The German Cockroach is the most common cockroach found worldwide. Most often found in restaurants, food processing facilities, hotels, nursing homes and residents. Typically, they are 1.1-1.6 cm long and they vary in color from tan to almost black with 2 dark parallel streaks on the pronotum running from behind the head to the base of the wings.
The Oriental Cockroach also known as a water bug or black beetle. The male is around 1”, female 1 3/8”. It is a dark brown or black in color with a glossy shine on the body. They prefer dark moist areas and prefer decaying organic matter, sewer drains, damp basements and under damp vegetation.
The American Cockroach is one of the largest of the cockroaches averaging in size from 1 ½ -2” in length. Generally reddish brown with yellowish edges and markings on pronotum. Yellowish stripe along front margin of each fore wing. Slender antennae are longer than body. They prefer warm temperatures and can generally be found in basements, crawl spaces, cracks, and crevices in foundations. They are opportunistic feeders that eat book bindings, hair, dried skin, dead animals, and fermenting or rotten foods.
The Smoky-Brown Cockroach is readily distinguishable by its uniformly dark brown–mahogany coloration. It looks a lot like the American cockroach however it lacks the yellow accents of the American. They are normally around 1 ½ inches in length. They are an outdoor species living in woodpiles, planter boxes, among fallen leaves and dead vegetation. You may also find them in meter boxes, garages, sheds, or rain gutters. If spotted indoors it is usually near a water source.
The Brown-Banded Cockroach, is a small species of cockroach, measuring about 10 to 14 mm long. It is tan to light brown and has two light-colored bands across the wings and abdomen, they may sometimes appear to be broken or irregular but are quite noticeable. The bands may be partly obscured by the wings. This cockroach prefers a dry environment. They tend to also like areas high up such closet shelves. They are opportunistic feeders and will feed on anything from leftover food, paper, draperies, wallpaper, and glue.
A mouse, plural mice, is a small rodent having a pointed snout, small rounded ears, a long slender scaly tail, and a high breeding rate. The best-known mouse species is the common house mouse). They are known to invade homes for food and shelter. Mice, in certain contexts, can be considered vermin which are a major source of crop damage, causing structural damage and spreading diseases through their parasites and feces. In North America, breathing dust that has come in contact with mouse excrement has been linked to hantavirus, which may lead to Hantavirus Pulmonary Syndrome (HPS). Primarily nocturnal animals, mice compensate for their poor eyesight with a keen sense of hearing and rely especially on their sense of smell to locate food and avoid predators.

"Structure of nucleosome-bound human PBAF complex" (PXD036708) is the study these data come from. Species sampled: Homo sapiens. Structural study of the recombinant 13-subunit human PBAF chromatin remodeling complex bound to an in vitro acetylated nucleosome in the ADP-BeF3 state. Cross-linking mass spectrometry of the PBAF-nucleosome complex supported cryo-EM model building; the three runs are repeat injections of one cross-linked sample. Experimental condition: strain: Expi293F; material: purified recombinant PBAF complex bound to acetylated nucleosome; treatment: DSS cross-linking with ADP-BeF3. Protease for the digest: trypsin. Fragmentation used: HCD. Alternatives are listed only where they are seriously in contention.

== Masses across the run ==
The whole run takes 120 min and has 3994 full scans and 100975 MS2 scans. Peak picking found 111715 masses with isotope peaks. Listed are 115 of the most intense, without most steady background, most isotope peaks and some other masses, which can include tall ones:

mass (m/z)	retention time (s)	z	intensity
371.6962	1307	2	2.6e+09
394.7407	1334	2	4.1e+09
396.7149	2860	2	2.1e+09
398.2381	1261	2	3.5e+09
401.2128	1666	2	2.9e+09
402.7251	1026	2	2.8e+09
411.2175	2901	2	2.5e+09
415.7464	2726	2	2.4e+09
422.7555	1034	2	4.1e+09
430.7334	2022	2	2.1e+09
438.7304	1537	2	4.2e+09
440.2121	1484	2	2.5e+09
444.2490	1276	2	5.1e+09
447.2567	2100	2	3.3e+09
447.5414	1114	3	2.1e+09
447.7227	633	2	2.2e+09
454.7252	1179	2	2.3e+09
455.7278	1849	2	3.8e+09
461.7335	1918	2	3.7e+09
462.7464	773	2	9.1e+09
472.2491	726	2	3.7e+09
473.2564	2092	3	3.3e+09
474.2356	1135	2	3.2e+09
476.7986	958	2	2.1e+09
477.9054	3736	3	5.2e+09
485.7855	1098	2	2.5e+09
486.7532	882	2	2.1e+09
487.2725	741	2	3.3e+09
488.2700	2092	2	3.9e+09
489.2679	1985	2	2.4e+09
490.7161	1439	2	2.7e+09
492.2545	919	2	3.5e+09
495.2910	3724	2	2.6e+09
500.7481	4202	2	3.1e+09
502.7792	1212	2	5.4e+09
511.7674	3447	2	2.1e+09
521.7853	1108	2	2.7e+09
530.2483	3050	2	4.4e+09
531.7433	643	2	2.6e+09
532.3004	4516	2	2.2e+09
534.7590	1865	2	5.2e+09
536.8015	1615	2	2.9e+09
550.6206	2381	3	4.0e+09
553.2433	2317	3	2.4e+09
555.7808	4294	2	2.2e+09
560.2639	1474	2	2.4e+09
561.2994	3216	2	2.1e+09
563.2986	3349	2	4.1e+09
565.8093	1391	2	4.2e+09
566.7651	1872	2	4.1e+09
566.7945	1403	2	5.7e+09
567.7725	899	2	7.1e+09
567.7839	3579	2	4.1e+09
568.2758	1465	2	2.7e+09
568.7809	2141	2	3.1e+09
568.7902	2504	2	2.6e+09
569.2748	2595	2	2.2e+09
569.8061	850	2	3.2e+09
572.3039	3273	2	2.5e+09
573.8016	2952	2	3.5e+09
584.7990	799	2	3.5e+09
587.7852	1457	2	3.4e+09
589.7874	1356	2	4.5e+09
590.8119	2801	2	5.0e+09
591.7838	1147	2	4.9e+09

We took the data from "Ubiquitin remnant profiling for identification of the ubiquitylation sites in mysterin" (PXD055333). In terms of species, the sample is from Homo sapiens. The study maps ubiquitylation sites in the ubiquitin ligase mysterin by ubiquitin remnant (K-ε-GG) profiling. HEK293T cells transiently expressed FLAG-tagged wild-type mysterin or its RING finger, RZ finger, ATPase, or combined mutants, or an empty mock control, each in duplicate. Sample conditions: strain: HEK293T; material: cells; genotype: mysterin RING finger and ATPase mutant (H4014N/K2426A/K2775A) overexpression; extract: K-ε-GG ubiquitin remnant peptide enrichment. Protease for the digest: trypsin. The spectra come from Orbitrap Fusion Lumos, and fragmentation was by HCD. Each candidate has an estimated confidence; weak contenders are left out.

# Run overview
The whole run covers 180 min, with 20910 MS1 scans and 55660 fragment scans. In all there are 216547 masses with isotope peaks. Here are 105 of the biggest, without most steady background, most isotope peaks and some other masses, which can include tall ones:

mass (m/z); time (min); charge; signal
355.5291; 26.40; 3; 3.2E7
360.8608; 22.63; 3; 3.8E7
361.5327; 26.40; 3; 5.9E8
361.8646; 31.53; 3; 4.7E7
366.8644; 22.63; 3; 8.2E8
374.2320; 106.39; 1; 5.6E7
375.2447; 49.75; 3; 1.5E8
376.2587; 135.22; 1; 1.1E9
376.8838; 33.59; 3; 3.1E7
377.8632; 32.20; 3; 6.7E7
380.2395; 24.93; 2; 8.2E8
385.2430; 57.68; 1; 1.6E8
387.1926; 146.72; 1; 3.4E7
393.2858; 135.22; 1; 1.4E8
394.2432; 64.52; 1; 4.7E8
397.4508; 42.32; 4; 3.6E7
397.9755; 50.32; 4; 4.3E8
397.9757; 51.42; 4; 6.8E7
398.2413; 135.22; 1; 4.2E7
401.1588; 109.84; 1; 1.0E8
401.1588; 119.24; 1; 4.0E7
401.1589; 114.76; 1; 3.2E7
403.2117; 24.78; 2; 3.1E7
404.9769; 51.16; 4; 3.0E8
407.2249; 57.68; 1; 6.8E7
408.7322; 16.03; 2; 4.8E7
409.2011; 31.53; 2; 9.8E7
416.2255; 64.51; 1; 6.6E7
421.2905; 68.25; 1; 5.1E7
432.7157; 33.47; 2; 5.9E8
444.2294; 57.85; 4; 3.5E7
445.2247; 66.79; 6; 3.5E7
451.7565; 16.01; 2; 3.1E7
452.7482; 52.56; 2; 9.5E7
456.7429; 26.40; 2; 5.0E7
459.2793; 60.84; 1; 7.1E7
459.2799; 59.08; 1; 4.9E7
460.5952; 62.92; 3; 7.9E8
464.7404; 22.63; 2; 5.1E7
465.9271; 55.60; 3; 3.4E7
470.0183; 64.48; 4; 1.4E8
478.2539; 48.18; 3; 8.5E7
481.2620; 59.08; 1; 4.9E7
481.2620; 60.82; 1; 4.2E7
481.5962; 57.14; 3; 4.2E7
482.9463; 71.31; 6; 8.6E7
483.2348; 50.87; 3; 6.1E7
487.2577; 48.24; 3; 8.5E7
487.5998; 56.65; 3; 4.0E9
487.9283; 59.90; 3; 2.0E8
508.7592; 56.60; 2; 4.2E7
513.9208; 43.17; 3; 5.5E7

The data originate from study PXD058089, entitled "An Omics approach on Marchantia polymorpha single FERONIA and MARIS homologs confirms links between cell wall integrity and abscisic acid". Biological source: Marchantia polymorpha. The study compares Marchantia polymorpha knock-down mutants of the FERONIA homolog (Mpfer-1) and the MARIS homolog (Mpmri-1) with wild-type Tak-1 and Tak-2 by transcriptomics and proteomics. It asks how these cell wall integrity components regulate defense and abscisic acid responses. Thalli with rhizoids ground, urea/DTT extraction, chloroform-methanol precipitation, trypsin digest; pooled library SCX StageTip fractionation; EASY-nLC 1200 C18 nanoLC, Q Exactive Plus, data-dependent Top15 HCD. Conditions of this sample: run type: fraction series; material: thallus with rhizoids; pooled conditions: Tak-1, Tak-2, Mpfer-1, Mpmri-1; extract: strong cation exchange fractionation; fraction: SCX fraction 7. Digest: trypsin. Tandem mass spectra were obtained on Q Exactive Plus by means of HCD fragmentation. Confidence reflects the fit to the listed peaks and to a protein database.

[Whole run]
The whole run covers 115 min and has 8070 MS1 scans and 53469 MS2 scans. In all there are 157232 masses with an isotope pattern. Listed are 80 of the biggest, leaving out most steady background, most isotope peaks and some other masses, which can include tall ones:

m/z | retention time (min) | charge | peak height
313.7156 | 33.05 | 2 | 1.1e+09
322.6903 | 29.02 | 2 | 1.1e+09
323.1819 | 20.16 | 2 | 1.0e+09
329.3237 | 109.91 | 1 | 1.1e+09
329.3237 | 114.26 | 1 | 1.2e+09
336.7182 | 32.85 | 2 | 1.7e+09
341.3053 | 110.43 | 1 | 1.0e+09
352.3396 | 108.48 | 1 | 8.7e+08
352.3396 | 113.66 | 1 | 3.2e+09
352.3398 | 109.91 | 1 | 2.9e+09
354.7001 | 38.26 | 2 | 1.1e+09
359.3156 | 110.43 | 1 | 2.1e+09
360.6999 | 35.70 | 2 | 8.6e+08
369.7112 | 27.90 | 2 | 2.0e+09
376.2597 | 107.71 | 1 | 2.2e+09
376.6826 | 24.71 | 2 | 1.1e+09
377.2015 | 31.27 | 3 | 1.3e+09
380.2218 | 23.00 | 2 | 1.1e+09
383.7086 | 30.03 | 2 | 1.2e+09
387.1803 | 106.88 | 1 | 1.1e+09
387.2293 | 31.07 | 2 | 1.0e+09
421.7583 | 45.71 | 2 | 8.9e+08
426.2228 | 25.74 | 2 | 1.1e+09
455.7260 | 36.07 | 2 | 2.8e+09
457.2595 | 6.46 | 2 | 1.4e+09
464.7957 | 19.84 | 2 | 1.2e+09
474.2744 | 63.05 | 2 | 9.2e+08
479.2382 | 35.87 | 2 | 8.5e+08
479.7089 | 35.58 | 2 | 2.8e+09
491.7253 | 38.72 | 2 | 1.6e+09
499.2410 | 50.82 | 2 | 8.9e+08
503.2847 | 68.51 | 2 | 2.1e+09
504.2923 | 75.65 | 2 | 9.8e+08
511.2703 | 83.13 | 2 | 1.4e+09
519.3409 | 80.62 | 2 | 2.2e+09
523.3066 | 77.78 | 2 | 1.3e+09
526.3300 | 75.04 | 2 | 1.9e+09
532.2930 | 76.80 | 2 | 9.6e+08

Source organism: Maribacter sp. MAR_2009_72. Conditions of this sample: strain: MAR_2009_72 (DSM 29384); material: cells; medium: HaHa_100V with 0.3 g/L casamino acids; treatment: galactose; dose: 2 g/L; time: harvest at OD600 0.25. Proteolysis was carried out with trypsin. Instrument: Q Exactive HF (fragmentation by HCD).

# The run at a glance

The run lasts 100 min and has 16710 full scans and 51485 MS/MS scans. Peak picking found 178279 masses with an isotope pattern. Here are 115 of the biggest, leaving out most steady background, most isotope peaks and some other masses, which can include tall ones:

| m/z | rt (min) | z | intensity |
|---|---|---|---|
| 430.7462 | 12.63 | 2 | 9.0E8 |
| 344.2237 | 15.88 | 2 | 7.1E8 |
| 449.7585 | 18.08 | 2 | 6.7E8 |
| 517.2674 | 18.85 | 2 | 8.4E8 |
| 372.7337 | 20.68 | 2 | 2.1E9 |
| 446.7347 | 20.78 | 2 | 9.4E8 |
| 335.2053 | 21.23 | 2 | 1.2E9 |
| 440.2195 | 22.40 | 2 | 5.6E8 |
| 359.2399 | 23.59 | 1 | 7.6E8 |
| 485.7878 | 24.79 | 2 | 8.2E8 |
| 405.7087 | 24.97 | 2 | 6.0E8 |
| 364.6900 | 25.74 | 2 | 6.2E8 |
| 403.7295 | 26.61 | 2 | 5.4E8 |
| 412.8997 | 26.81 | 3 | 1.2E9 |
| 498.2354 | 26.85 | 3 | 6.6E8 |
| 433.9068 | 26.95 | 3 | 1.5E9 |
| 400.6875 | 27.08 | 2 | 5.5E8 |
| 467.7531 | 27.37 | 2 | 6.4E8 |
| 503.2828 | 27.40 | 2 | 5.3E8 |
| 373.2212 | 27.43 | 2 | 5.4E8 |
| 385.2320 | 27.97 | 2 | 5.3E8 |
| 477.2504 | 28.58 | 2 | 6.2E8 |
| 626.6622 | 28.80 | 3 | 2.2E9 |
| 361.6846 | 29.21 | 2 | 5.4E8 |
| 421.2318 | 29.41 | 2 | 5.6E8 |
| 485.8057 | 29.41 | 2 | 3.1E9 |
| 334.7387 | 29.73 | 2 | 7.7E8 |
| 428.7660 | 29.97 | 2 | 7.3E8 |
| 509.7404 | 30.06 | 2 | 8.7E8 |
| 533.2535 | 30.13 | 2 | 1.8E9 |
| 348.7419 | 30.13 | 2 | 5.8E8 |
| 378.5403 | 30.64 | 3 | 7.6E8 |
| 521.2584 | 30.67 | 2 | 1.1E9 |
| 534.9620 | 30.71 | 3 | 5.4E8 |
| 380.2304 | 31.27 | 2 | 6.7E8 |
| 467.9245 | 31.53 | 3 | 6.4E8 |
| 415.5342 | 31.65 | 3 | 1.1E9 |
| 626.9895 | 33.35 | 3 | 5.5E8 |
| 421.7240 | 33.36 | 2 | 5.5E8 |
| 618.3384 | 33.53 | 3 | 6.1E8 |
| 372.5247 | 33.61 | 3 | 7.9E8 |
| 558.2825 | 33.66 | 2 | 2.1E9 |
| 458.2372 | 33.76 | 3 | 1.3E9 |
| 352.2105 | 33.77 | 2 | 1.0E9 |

The brown rat, also known as the sewer rat or wharf rat, is one of the best known and most common rats. It is a brown or grey rodent with a head and body length of up to 11 inches long, and a tail slightly shorter than that. It weighs between 4.9 and 17.6 oz. It is the dominant rat in Europe and much of North America. With rare exceptions, the brown rat lives wherever humans live, particularly in urban areas. They mostly feed on seeds or plants. They gnaw on wood to sharpen their incisors. Rats carry several diseases such as bubonic plague, typhus, and Hanta Fever.
The black rat, also known as ship rat, roof rat, or house rat. The black rat is black to light brown in color with a lighter underside. The adult Roof Rat measures between 6-8” in length and weigh between 5-9 ounces. It is a generalist omnivore and a serious pest to farmers because it feeds on a wide range of agriculture crops. Once inside the Roof Rat does major damage as it gnaws through anything in its way. It is also a major contaminate to stored food and serves as a host of dangerous disease like it is counterpart the Brown Rat.
Large black ants anywhere between 1/4 – 1/2” in size. You can recognize the Carpenter Ant as they have what looks like three segments: the head, the neck, and the body. Generally black in color or red and black. They build their nest preferably inside of dead or damp wood. Unlike termites, they do not consume the wood but rather leave discarded material that resembles sawdust. As the colony grows the wood becomes weaker and eventually breaks down.
Little Black Ant
The Little Black Ants like the name suggests are small, dark-colored ants ranging in size from 1/16-1/8 of an inch in size. They feed mainly on improperly stored foods. They will make their way into your home in search of food, moisture, and warmth. They are quite common from June to August as they search for food. Outdoors they will nest in yards, rocks, rotting logs, and under woodpiles. Indoors, nests are located in woodwork, wall voids, damp, or decaying wood.
The Fire Ant can be easily distinguished from other ants by its coppery red color. They are generally between 1/16 – 1/4” in size. The mature fire ant has three sections the, head, thorax, and abdomen, with three pairs of legs and a pair of antennae. They feed mainly on young plants and seeds. Fire ants often attach smaller animals and can kill them with their venom. For humans this is a painful stinging sensation and can be extremely sensitive or even deadly. A typical fire ant colony produces a large mound in open sunny areas. If undisturbed the colony rapidly multiplies, and new mounds will appear nearby.
Odorous House Ant